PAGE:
Remember that in the functional component we do not have this keyword to fetch the value of prop. So here we have pass props as an argument to our functional component. And then we can use props. Title to get the value.

Demo1.js

import React from 'react';const Demo1 = (props) => {
return (
<div>
<h1>Hello From function Component</h1>
<h2>{props.Title}</h2>
</div>
);
}
export default Demo1;

And run and check the output.

What is State?

  • The behavior of the app/component at a given moment in time is defined by the state.
  • Components data will be stored in the component’s state.
  • This state can be modified based on user action or other action.
  • When a component state is changed, React will re-render the component to the browser.

Let’s understand State with an example:

We will create a class component and name it as a Sample component.

In this, firstly we will simply create a variable and then display its value. Then we will have a Button and by clicking on this Button we will change the value of this variable.

Sample.js

import React, { Component } from "react";export default class Sample extends Component {
state = {
a: 'Hello'
};
render() {
return (
<div>
<h1>{this.state.a}</h1>
</div>
);
}
}

As you can see we have declared a variable inside state and to retrieve the state, we’ll have this.state.a which uses the same ES6 method as before.

Now run it and check on the browser, you will see “Hello” is there.

Now let us have a Button and we will have its onClick method. As you know by clicking this we will change the text from “Hello” to some other in our <h1> tag.

Sample.js

import React, { Component } from "react";export default class Sample extends Component {
state = {
a: 'Hello'
};
handleButtonClick = () => {
console.log("Inside Button Click");
this.state.a = "You pressed Button";
};
render() {
return (
<div>
<h1>{this.state.a}</h1>
<button type="button" onClick={this.handleButtonClick} >Click Me</button>
</div>
);
}
}

You can see that we have created handleButtonClick()method of the button and inside that event, we are changing the variable text with the state.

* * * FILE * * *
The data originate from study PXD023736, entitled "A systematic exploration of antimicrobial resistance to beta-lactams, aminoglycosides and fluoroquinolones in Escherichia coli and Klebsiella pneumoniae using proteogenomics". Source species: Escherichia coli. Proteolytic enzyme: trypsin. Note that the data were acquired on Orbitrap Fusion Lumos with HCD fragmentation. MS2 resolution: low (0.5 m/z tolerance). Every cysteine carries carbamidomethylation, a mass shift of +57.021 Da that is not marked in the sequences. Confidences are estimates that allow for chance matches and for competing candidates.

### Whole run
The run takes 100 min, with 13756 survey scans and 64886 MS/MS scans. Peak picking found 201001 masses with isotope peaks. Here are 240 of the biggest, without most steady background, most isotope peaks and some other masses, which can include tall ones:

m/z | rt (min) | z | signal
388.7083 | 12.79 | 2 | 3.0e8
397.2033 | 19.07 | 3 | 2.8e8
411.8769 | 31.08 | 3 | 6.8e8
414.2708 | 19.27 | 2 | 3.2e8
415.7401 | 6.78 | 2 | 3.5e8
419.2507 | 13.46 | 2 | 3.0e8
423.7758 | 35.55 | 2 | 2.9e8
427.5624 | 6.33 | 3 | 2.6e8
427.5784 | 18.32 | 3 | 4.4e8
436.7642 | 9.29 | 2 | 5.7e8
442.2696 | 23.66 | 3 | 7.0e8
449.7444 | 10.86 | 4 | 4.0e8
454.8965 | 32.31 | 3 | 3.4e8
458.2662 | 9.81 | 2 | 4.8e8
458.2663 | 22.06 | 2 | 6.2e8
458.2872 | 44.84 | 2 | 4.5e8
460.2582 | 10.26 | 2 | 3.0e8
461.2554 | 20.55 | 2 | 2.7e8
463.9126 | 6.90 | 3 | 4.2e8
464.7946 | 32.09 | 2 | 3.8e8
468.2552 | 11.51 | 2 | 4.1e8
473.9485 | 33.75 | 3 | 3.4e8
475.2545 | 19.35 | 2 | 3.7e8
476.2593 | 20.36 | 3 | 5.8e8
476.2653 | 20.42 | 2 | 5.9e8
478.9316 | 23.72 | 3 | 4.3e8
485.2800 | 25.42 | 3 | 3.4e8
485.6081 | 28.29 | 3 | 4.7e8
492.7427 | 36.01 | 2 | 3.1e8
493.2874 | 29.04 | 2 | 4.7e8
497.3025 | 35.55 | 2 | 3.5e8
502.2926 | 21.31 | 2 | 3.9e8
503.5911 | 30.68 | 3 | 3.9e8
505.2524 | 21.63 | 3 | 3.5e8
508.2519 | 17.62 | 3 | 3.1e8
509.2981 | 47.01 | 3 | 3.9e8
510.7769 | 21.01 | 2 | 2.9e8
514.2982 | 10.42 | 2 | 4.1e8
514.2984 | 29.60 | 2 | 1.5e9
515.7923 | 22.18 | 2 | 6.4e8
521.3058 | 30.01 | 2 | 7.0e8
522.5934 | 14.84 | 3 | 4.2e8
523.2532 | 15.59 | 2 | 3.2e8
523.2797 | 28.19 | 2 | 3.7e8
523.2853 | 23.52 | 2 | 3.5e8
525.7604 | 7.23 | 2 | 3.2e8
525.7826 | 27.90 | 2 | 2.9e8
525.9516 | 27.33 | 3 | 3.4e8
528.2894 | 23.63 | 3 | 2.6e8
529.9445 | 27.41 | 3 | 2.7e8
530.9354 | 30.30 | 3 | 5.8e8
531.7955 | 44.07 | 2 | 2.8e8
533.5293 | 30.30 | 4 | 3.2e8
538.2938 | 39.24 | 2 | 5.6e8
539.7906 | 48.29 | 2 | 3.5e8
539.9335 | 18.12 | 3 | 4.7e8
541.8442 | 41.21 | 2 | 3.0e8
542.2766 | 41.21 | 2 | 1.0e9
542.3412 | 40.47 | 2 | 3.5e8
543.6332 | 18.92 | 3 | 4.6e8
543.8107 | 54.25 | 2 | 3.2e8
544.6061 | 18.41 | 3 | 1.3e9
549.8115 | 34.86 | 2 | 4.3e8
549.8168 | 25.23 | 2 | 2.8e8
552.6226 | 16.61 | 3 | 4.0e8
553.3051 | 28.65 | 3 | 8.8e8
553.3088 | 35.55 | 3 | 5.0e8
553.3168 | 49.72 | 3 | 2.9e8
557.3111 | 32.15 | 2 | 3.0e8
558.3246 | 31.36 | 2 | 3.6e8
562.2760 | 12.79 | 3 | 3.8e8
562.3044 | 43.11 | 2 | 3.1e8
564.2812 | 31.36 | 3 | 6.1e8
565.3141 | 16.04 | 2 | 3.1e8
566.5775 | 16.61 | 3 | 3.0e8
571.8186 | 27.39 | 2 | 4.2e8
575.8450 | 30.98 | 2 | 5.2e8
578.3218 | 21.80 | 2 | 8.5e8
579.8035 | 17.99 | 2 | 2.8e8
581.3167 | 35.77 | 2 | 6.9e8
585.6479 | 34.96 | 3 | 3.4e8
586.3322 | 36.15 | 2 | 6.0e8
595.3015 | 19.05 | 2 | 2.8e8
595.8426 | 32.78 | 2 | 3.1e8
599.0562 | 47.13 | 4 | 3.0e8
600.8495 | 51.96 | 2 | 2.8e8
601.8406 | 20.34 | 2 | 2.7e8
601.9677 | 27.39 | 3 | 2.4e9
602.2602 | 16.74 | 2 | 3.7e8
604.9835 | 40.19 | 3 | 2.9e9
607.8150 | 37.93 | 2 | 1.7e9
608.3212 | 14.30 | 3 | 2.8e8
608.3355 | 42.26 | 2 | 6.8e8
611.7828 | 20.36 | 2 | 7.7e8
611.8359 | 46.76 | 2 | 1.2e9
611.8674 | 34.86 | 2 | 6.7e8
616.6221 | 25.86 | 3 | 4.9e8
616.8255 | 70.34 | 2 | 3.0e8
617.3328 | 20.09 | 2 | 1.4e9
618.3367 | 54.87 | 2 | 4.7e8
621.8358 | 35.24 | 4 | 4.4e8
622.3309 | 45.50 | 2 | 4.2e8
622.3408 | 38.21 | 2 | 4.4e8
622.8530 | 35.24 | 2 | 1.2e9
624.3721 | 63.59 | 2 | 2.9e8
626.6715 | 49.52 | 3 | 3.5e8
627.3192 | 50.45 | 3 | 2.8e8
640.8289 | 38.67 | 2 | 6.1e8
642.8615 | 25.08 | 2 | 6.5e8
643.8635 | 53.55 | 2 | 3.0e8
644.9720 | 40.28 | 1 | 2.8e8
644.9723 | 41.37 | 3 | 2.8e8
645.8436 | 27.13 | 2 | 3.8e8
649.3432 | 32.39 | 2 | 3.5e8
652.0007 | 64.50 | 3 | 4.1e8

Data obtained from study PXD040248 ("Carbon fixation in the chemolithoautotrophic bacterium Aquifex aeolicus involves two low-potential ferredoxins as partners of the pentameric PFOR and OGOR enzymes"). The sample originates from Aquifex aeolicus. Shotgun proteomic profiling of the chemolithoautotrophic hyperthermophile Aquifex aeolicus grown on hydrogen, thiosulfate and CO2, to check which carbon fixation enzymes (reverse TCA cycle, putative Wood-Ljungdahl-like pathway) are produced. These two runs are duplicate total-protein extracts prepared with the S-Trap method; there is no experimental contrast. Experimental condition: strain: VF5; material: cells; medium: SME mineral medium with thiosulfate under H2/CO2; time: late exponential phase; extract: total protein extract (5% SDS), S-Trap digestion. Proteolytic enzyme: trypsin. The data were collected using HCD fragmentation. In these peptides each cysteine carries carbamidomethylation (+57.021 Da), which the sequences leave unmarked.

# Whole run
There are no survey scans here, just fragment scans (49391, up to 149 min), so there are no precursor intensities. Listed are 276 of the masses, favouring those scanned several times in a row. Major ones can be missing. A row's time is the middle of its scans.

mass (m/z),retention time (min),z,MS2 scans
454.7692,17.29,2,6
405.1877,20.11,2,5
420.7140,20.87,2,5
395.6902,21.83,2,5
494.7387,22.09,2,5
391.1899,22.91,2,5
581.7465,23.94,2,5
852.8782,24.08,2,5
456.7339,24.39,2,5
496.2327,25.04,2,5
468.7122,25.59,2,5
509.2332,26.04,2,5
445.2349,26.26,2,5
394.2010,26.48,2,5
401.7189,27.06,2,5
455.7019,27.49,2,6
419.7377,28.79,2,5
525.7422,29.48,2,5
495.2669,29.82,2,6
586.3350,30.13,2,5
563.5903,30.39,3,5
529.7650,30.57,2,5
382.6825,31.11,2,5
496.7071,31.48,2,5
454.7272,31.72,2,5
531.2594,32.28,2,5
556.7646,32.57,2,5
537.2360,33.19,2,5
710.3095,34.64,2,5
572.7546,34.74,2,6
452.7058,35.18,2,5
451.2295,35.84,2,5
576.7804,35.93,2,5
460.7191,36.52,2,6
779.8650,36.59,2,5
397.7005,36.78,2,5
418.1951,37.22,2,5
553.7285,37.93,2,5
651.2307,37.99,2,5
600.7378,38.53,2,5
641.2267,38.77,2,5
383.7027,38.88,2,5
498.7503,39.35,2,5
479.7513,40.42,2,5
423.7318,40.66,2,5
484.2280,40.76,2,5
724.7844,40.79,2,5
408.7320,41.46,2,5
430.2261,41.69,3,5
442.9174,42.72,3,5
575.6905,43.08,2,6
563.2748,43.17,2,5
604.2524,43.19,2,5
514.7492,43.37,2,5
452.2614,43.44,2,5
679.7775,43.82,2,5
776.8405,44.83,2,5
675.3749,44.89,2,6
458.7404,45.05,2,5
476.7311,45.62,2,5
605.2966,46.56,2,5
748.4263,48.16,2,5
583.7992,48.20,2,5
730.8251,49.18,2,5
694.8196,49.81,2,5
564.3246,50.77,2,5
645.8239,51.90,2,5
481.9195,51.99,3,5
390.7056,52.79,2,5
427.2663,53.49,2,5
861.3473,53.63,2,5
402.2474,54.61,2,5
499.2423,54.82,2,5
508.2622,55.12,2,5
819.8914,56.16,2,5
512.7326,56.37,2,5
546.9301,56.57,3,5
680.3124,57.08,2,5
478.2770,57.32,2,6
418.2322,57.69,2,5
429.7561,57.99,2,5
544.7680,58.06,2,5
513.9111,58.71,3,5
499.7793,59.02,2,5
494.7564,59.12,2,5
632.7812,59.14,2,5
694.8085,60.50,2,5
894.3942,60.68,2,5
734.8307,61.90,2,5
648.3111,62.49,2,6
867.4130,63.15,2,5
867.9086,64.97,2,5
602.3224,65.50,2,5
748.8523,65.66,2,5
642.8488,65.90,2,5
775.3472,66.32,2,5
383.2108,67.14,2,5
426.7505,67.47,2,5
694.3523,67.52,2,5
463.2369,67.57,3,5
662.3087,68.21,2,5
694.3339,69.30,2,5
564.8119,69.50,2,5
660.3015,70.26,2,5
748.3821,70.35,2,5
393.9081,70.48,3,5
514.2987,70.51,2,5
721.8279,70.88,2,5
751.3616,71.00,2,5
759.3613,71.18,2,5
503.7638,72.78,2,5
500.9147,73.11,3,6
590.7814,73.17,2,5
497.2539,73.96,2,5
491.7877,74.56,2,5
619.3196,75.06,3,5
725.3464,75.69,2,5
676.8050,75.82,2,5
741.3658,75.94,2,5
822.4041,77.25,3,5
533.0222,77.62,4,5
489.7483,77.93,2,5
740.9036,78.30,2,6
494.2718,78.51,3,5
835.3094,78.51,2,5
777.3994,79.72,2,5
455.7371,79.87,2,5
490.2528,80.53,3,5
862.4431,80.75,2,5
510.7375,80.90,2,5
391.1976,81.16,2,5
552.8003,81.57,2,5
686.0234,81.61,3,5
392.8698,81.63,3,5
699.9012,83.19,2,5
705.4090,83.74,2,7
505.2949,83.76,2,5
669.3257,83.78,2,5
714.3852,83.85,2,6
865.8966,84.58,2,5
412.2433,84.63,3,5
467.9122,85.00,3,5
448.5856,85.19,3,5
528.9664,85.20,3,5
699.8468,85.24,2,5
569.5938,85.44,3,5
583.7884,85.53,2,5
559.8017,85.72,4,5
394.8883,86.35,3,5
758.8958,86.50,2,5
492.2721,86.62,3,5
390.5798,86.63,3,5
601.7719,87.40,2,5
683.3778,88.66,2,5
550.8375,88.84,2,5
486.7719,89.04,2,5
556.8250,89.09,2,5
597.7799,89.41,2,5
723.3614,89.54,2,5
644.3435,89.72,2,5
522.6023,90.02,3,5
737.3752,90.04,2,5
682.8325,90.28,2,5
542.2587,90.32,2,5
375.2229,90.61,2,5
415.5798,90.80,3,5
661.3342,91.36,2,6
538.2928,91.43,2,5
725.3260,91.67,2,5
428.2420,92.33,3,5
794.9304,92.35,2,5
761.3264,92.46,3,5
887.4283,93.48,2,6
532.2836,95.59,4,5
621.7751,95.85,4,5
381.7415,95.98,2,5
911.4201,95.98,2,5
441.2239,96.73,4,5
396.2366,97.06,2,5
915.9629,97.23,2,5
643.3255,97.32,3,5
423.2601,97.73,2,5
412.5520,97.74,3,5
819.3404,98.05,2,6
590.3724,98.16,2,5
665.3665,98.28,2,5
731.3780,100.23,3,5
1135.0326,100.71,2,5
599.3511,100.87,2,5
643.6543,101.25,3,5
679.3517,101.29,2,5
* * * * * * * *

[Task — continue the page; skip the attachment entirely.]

You have noticed that when you pressed that button the variable text is not updating but it is printing the console.!

So why does this happen?

For the solution read the warning that your console is showing.

It is saying that you can not mutate the state of a variable directly and you need to use setState() for this.

So to update the state, we’ll use this.setState( ). This is a built-in method to modify the state.

Sample.js

import React, { Component } from "react";export default class Sample extends Component {
state = {
a: 'Hello'
};
handleButtonClick = () => {
console.log("Inside Button Click");
// this.state.a = "You pressed Button";
this.setState({
a: "you clicked Button"
});
};
render() {
return (
<div>
<h1>{this.state.a}</h1>
<button type="button" onClick={this.handleButtonClick} >Click Me</button>
</div>
);
}
}

Now run the app and click that button:

So, when you clicked that button you got the changed text.

  • Props are immutable i.e. once we set the props then it cannot be changed, while State is an observable object that is used to hold data that may change over time and also used to control the behavior after each and every change.
  • While Props are set by the parent component, State is generally updated by event handlers.

So by now, we have covered all the basics of ReactJs. We have seen how to start with it then components creation and then how to pass data between them too.

Now in the next part, we will build a simple ToDo application based on all these and learn something more about it.

Jinal Shah is corporate trainer on different technology like node.Js, Angular,Ionic 2, BOT Framework etc.